Quercus aucheri Jaub. & Spach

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Credits

Article from New Trees, Ross Bayton & John Grimshaw

Recommended citation
'Quercus aucheri' from the website Trees and Shrubs Online (treesandshrubsonline.org/articles/quercus/quercus-aucheri/). Accessed 2019-08-19.

Genus

  • Quercus
  • Subgen. Quercus, Sect. Cerris

Other species in genus

Glossary

References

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Credits

Article from New Trees, Ross Bayton & John Grimshaw

Recommended citation
'Quercus aucheri' from the website Trees and Shrubs Online (treesandshrubsonline.org/articles/quercus/quercus-aucheri/). Accessed 2019-08-19.

Shrub or tree to 10 m. Branchlets somewhat pendulous, yellowish brown, densely stellate-tomentose. Leaves evergreen, leathery, 0.9–4 × 0.9–2.5 cm, broadly oblong to ovate, upper surface glabrous or with inconspicuous tomentum, lower surface grey-white with stellate tomentum, five to nine secondary veins on each side of the midrib, margins entire or serrate, apex rounded; serrate leaves occur on sterile long shoots, entire leaves on short shoots and older shoots; petiole absent or to 0.6 cm long. Cupule cup-shaped, sessile, to 2.5 cm diameter; scales ovate to lanceolate, appressed, pubescent. Acorn with one-third of its length enclosed in the cupule, apex flattened to acute; mature in second year. Browicz 1986, Hedge & Yaltirik 1994. Distribution GREECE: eastern Aegean islands; TURKEY: southwestern Anatolia. Habitat Maquis on limestone slopes, between 0 and 450 m asl. USDA Hardiness Zone 8. Conservation status Near Threatened. Illustration Browicz 1986; NT708. Cross-reference S407. Taxonomic note This species is closely related to Q. coccifera, which has largely glabrous leaves and a cupule 1–2 cm diameter.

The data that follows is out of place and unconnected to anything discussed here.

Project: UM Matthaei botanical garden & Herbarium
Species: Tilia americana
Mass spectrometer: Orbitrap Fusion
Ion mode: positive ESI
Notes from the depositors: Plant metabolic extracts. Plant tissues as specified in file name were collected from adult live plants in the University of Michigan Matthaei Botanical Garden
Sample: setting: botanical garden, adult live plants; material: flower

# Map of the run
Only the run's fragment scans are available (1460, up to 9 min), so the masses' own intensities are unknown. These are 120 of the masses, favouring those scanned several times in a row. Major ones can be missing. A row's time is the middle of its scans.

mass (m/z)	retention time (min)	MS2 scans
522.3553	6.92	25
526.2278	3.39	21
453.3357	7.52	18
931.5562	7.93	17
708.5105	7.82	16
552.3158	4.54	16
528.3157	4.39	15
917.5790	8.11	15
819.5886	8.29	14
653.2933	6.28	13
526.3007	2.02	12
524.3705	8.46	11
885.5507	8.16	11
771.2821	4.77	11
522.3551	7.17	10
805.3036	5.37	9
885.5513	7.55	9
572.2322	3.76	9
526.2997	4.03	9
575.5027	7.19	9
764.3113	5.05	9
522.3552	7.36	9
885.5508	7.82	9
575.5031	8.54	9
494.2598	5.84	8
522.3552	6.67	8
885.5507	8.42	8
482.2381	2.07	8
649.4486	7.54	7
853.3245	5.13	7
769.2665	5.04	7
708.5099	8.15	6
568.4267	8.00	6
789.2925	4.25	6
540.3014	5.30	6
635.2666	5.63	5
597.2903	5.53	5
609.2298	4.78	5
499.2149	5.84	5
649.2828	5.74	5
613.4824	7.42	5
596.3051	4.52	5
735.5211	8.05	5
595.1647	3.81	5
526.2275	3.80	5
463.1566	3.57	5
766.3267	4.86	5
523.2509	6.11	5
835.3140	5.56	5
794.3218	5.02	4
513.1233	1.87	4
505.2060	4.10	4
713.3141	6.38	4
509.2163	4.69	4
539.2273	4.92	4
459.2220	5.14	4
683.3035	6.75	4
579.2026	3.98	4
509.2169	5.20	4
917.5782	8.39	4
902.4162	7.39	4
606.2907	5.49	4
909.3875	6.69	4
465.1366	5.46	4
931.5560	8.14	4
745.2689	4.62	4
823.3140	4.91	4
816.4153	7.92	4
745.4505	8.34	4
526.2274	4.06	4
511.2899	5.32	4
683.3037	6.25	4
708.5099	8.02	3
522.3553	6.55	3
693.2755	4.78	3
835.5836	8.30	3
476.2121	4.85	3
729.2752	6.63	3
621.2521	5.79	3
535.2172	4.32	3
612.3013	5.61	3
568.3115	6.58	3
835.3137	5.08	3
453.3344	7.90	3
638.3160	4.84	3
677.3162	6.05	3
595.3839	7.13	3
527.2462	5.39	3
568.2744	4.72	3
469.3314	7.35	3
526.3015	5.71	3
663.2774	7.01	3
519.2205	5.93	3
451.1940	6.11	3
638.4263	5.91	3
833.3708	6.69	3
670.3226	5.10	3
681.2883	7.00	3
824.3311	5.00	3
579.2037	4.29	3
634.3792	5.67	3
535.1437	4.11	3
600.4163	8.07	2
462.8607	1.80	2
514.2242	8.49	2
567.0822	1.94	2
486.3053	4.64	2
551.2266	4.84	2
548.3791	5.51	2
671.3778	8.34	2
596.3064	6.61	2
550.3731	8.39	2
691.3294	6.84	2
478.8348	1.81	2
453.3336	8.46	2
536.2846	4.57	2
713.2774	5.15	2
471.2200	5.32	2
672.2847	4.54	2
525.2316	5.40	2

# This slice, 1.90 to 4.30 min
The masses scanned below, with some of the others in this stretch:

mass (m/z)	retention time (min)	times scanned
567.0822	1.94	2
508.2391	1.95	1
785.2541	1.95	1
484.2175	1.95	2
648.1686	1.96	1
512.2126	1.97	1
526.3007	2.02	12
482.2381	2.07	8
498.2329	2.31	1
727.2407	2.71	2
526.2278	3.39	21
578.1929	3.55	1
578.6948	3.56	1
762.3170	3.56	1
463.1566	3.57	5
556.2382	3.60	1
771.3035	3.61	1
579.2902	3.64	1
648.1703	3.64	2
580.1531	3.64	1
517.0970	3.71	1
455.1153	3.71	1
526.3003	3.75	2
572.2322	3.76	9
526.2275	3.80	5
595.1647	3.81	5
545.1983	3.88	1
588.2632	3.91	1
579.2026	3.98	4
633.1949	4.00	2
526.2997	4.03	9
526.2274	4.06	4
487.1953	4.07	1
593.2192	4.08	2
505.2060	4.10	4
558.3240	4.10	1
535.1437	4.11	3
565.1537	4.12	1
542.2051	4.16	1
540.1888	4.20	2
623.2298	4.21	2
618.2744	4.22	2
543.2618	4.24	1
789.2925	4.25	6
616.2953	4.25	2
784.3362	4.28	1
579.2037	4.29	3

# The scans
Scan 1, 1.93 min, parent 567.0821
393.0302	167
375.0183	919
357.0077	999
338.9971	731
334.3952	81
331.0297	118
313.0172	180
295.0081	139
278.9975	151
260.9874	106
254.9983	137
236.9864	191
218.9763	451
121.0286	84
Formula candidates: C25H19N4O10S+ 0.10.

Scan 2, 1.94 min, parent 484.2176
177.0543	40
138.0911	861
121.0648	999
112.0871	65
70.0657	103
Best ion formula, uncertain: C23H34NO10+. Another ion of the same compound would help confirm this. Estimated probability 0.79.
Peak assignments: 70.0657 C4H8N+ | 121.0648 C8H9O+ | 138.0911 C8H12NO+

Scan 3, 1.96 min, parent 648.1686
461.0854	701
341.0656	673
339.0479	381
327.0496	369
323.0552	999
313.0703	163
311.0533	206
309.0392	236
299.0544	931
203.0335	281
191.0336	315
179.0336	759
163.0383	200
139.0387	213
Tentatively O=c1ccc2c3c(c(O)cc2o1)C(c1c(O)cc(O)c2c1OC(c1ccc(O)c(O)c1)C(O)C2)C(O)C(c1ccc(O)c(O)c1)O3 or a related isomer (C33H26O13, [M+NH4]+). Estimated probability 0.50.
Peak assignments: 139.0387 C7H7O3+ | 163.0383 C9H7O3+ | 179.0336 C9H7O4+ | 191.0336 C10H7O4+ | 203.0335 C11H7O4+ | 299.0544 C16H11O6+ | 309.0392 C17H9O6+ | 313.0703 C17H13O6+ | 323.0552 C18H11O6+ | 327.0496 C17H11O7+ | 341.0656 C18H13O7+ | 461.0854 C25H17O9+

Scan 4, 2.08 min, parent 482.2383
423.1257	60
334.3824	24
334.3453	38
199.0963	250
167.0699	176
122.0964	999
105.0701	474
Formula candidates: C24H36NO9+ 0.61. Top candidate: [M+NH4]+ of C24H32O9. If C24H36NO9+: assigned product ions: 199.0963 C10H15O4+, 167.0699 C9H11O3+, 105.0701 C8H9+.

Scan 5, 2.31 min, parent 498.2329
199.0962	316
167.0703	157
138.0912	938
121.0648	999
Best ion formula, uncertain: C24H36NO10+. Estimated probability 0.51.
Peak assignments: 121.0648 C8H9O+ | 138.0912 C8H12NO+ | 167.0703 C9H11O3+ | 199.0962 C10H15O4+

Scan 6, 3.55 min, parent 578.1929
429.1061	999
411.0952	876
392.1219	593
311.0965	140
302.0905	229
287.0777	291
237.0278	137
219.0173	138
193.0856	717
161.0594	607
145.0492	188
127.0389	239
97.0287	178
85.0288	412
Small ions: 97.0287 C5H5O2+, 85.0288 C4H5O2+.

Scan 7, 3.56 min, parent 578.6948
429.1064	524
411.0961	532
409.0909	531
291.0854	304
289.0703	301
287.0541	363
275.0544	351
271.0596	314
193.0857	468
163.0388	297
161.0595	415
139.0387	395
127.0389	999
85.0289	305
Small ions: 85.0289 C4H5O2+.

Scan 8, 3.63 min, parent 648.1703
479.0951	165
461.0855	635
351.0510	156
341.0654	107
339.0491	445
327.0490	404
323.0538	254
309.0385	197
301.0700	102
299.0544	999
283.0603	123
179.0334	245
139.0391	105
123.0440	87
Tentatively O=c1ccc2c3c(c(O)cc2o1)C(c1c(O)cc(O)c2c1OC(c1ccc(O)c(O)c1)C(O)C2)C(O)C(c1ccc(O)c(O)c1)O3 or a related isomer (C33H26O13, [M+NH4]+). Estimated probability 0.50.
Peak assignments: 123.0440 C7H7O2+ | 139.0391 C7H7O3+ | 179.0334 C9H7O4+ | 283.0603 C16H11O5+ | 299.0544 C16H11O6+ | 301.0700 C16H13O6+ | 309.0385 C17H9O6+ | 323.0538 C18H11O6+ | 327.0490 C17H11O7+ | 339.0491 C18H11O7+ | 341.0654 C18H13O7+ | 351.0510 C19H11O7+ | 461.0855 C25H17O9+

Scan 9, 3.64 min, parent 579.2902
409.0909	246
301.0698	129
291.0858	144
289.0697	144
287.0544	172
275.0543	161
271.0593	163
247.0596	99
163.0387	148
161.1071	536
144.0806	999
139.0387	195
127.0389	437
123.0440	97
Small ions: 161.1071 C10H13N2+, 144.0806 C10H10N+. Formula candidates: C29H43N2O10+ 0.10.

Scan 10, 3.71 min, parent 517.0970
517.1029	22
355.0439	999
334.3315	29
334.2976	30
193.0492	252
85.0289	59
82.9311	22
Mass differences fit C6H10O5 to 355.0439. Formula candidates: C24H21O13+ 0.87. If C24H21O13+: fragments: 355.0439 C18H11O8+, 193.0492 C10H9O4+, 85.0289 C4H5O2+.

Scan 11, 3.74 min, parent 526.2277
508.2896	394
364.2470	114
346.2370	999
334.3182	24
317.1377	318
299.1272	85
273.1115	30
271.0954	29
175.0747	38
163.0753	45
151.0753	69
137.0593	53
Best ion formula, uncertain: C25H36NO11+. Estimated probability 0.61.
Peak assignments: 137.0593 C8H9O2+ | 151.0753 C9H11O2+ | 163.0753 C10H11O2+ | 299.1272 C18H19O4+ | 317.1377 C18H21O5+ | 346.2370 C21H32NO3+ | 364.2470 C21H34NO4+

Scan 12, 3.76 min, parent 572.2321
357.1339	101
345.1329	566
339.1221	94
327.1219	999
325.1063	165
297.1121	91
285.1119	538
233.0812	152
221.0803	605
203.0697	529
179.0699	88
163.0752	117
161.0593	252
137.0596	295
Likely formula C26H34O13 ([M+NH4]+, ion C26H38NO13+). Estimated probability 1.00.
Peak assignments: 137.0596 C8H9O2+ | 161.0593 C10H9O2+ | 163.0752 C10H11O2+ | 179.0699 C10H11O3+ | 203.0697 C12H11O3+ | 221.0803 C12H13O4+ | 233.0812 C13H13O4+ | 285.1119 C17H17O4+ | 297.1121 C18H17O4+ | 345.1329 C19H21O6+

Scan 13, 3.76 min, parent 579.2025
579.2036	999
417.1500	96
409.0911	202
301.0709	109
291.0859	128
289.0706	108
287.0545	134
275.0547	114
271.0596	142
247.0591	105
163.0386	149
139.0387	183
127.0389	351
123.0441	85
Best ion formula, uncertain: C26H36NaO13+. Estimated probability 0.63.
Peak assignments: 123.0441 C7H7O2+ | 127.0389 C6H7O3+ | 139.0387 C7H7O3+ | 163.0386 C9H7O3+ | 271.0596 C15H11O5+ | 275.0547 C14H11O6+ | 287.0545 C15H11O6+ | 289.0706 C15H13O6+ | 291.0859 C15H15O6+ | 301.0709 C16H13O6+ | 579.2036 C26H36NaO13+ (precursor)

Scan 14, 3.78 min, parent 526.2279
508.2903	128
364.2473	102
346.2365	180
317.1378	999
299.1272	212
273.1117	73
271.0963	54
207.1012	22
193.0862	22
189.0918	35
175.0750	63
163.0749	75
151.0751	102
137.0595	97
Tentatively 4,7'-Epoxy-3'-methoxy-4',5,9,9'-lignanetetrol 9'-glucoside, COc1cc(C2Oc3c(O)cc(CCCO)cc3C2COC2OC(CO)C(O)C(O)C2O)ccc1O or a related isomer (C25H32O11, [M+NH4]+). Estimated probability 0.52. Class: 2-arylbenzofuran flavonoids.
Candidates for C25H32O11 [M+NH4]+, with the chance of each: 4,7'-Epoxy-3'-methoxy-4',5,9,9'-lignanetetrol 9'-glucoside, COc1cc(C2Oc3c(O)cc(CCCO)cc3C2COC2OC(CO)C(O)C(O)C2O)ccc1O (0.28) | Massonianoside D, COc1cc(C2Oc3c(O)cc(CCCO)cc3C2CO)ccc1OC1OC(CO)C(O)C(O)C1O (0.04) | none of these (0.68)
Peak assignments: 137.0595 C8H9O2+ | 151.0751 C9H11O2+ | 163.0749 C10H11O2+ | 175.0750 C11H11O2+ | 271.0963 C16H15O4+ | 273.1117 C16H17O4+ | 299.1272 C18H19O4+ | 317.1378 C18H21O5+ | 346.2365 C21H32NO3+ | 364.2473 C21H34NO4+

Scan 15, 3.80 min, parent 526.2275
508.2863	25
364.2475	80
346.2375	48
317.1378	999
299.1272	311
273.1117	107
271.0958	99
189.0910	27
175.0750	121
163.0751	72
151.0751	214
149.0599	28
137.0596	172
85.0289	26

Despite its origins in a botanically well-known part of the world, Quercus aucheri has not received much attention from dendrologists, perhaps because of its similarity to the widespread Q. coccifera. Recent introductions are now established in cultivation, with small trees in major collections. At the Hillier Gardens it has proved to be slow-growing, saplings from a 1999 Turkish collection ranging in height from 30 to 100 cm in 2006 (Sir Harold Hillier Gardens database), although the tallest has now reached 1.7 m (A. Coombes, pers. comm. 2008). As a drought-adapted Mediterranean species, it should be planted in full sun in a warm site.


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